Presented by Nicholas Wealth Management
Powell pushes back — and markets get a dose of reality
Remember the “Soup Nazi” from Seinfeld? Well, Federal Reserve Chairman Jerome Powell channeled his inner “Soup Nazi” with an emphatic “No rate cuts for you” last Wednesday. He essentially poured cold water (or soup) all over the market’s expectations that rate cuts would start as early as the March meeting. In response, markets had a tantrum and handed us the worst day since last September.
Markets have once more convinced themselves to expect a very narrow result and were shocked when reality intervened. Fortunately, the shock didn’t last long; markets quickly made the best of it, rallying on Thursday and Friday in the hopes that even though Powell said “no” in January, he may say something very different in March.
Then we got the latest earnings report from Meta (Facebook), which showed that despite higher interest rates the big tech companies were still very profitable. The jobs number also blew away expectations (more in the next section). The trend of “bad news is good” didn’t play out, since stronger jobs and a resilient economy run counter to the case for lowering rates.
Still, the data didn’t seem to dampen enthusiasm as we ended the week. Markets instead focused on solid earnings and visions of future rate cuts dancing in their heads. After all, if Meta can crank out earnings in the current rate environment, just wait and see what happens to Big Tech when rates start dropping.
The market quickly made the shift from waiting for the Fed to pause to now expecting cuts. How many and how soon remains to be seen, but it’s clear we will have rate cuts — and those will likely create some near-term volatility. The mood could also sour if the economic, job growth and inflation data remain stubbornly high, which could lead the Fed to keep rates where they are for longer. And the closer we get to the election, the less enthusiastic the Fed will be to cut at all. But markets seem stubbornly locked into their expectations for a rate cut sooner rather than later.
Jobs refuse to stop growing
The market was looking for weakness on the jobs front but definitely didn’t get it last week. Consensus was calling for 170,000 new non-farm payrolls, and we got more than twice that at 353,000. Wages also grew above expectations (+4.5% vs. 4.1% year-over-year), while the unemployment and labor participation rates remained unchanged.
The continued strong jobs and fourth-quarter gross domestic product (GDP) readings, along with a stalled inflation rate at just over 3%, are consistent with the Fed’s stated desire to hold back on lowering rates lest we see a resurgence of inflation. Markets were initially buoyed by the ADP report showing 107,000 new jobs, far below the consensus estimate of 145,000 and significantly lower than last month’s 158,000 reading. But then the Bureau of Labor Statistics (BLS) comes in nearly three times higher. Who is right: ADP or BLS?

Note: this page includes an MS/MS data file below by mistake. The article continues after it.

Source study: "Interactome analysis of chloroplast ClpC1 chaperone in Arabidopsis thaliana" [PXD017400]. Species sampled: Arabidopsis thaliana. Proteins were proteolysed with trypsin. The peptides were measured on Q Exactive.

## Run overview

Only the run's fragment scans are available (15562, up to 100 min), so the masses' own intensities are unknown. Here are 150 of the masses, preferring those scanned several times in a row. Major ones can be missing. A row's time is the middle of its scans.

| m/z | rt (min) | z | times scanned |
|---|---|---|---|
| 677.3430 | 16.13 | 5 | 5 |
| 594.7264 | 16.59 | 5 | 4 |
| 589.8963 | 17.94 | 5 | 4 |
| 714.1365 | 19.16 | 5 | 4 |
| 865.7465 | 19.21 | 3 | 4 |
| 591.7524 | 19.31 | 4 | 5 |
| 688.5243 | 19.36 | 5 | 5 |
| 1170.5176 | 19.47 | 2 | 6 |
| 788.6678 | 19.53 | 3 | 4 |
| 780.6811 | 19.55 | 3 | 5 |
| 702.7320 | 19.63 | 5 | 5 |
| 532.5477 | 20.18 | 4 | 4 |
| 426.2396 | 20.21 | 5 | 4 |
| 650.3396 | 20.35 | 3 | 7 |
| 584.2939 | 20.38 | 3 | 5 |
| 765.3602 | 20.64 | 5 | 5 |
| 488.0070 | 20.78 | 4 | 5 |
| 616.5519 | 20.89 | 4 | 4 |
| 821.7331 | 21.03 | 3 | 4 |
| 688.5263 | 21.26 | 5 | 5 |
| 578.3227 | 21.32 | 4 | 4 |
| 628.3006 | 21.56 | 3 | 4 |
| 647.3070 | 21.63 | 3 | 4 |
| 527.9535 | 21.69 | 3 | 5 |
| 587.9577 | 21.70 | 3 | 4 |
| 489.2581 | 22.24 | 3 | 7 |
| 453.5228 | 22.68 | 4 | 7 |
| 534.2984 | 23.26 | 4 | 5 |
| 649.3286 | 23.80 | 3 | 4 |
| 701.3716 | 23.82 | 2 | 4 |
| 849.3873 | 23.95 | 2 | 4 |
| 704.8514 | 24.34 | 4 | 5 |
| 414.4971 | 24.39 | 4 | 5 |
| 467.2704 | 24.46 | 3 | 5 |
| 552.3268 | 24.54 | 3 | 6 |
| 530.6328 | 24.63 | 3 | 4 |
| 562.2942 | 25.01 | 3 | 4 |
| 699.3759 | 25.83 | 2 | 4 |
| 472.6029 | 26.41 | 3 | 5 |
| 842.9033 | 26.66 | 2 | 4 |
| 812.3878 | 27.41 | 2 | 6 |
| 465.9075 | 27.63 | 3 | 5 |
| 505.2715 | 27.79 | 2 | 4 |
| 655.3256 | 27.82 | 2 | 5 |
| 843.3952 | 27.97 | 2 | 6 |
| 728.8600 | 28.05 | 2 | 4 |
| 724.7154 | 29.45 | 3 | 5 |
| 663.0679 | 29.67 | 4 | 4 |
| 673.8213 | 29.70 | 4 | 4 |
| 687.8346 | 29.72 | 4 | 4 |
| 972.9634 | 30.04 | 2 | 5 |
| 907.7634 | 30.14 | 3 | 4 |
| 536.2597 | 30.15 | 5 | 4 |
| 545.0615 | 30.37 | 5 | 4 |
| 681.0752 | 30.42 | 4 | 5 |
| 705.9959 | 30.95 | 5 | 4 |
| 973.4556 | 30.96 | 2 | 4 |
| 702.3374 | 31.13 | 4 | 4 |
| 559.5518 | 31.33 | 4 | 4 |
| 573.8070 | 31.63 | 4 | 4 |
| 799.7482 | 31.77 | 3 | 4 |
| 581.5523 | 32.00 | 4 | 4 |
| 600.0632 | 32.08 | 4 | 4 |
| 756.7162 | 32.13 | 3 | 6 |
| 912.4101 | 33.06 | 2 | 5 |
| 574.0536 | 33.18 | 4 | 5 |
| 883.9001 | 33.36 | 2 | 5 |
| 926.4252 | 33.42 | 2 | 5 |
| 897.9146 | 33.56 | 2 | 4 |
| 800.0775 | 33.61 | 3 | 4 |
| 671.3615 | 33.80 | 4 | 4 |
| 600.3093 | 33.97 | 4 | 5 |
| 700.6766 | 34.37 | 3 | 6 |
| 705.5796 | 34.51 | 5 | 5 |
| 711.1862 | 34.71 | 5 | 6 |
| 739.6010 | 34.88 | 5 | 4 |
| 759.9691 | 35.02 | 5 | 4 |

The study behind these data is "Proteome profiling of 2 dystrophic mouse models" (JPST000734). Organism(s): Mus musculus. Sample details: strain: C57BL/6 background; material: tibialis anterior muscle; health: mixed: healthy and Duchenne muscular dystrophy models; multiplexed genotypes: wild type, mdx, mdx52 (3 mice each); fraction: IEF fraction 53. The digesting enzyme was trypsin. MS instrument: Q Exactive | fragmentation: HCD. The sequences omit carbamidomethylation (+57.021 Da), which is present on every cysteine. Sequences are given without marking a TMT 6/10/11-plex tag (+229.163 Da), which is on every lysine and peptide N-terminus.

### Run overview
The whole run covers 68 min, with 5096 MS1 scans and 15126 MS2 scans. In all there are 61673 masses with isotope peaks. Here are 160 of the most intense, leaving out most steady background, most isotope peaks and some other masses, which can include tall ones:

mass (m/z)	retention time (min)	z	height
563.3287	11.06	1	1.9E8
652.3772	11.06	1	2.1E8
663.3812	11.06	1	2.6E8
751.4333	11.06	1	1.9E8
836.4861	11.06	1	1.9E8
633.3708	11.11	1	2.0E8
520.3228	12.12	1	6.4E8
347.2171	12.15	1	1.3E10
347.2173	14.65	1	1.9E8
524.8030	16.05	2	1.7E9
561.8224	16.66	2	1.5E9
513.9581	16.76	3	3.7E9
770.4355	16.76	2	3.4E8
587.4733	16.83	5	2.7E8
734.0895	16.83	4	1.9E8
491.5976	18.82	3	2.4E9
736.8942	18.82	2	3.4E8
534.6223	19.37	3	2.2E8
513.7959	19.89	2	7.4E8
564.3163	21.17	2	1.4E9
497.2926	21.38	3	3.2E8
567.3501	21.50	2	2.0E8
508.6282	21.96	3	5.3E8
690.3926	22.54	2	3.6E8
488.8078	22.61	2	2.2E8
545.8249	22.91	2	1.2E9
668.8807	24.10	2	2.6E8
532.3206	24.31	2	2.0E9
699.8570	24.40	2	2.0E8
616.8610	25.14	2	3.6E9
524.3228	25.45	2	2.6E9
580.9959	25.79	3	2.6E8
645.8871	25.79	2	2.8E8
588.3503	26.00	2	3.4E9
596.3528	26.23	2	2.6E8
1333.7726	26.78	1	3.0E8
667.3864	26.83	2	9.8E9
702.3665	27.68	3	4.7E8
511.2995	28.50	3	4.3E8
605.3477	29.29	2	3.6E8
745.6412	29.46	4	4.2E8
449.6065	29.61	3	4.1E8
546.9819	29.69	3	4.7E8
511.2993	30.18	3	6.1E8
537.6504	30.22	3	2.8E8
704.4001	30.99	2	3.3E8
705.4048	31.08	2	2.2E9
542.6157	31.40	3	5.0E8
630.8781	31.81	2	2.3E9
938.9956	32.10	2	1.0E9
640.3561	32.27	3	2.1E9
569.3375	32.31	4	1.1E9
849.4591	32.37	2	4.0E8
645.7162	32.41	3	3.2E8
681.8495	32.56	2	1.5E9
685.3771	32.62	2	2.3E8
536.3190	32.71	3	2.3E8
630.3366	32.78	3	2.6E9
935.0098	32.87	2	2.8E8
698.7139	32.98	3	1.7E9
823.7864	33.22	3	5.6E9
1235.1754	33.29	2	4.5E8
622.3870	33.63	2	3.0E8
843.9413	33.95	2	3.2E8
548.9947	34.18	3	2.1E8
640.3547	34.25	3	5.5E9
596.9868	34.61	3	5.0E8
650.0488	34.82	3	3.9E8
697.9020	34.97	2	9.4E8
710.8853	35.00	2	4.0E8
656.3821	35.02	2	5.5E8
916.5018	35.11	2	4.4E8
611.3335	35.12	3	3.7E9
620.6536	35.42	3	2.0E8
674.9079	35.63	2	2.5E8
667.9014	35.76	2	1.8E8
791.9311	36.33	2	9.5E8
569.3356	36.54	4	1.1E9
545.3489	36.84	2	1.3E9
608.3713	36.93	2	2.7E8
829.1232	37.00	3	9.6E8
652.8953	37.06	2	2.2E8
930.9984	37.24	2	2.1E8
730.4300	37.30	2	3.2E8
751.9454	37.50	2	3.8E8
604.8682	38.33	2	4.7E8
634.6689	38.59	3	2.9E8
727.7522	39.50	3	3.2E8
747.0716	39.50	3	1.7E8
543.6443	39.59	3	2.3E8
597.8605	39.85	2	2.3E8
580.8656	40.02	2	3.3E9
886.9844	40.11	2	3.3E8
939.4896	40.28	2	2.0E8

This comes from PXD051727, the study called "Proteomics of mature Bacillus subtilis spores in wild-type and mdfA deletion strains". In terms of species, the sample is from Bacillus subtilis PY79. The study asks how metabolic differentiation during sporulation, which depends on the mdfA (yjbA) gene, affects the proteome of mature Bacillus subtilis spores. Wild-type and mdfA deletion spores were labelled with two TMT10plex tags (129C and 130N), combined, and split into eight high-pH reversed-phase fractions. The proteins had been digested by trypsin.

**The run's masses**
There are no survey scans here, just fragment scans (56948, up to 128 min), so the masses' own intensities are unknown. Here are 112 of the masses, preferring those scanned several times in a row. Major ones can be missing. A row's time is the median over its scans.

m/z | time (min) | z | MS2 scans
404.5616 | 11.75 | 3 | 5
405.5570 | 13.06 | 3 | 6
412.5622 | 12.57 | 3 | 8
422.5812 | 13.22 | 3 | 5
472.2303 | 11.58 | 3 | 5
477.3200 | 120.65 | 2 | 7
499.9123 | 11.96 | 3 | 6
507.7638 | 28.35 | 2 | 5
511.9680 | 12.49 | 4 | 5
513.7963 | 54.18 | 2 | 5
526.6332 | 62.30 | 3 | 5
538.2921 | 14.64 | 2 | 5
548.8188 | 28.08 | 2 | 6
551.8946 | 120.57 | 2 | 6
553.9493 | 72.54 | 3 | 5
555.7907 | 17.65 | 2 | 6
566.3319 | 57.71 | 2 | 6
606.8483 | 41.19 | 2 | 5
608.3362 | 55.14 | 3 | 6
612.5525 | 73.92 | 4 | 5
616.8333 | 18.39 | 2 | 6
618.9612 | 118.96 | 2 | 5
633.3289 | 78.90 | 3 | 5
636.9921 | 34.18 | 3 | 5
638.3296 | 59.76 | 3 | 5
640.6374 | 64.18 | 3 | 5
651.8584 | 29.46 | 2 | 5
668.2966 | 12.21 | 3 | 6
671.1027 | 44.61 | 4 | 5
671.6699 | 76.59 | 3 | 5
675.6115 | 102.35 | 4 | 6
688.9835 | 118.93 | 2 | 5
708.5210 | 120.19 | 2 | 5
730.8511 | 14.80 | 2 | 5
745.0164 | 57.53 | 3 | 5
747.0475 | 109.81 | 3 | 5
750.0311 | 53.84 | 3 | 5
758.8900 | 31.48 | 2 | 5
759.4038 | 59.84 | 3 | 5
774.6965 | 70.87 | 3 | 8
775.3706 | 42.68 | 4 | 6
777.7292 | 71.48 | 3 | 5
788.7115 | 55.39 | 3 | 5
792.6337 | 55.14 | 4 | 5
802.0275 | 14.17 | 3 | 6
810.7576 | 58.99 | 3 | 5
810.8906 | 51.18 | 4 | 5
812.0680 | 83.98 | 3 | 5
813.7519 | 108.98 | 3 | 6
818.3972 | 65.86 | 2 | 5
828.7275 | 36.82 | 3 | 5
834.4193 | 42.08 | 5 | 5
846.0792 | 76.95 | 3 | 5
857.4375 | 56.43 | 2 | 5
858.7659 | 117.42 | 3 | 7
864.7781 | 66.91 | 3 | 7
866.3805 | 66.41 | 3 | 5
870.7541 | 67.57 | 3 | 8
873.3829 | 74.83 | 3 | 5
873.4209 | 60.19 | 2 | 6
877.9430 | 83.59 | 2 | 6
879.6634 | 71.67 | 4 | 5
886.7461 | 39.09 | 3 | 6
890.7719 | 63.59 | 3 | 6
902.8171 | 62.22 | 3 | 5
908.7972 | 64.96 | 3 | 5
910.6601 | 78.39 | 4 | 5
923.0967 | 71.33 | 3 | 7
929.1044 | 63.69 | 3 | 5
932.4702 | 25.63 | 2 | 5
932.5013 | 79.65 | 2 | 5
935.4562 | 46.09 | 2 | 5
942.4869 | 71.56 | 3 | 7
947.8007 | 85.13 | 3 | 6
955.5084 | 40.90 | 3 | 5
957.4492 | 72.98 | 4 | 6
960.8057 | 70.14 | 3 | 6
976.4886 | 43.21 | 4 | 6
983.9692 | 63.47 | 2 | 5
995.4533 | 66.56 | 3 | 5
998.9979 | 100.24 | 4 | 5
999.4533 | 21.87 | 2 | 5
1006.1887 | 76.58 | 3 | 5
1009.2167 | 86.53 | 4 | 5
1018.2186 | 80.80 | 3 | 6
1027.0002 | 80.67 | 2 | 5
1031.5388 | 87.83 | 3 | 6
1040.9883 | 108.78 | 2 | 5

Based on the data, maybe we don’t need to see six rate cuts this year. The markets can turn anything to suit the prevailing mood, and right now expectations are based on an optimistic upward bias. Like a grounded teenager trying to explain why they need to use the car on Saturday night, the market seems to be torturing truth and logic in pursuit of the end goal. Markets were expecting six cuts, were flatly told there would be three possibly, and the data currently leans toward fewer cuts. Plus jobs, GDP and inflation are all signaling maintaining rates at current levels. Still, it’s Saturday night for the markets — “everybody” is going to this party and they don’t want to miss out.
Coming this week
- With the Fed meeting behind us and jobs numbers still pointing to a stronger and more resilient economy, the coming week will be about assessing what that means and if the narrative about how many rate cuts to expect this year has changed.
- There will be a veritable cornucopia of Fed speakers this week, with several Fed presidents stepping up to the mic. Anything and everything they say could impact markets.
- We’ll see earnings again all week. We’ll also get the latest U.S. trade deficit, consumer credit and MBA mortgage applications (Wednesday) plus unemployment claims and wholesale inventories (Thursday).
- So far, 25% of S&PR 500 companies have reported fourth-quarter 2023 earnings, with 69% reporting positive earnings per share and 68% showing positive revenues. However, the blended year-over-year earnings decline for the S&P 500 is -1.4%. If it holds, it will mark the fourth time in the last five quarters that the S&P 500 has reported a year-over-year earnings decline.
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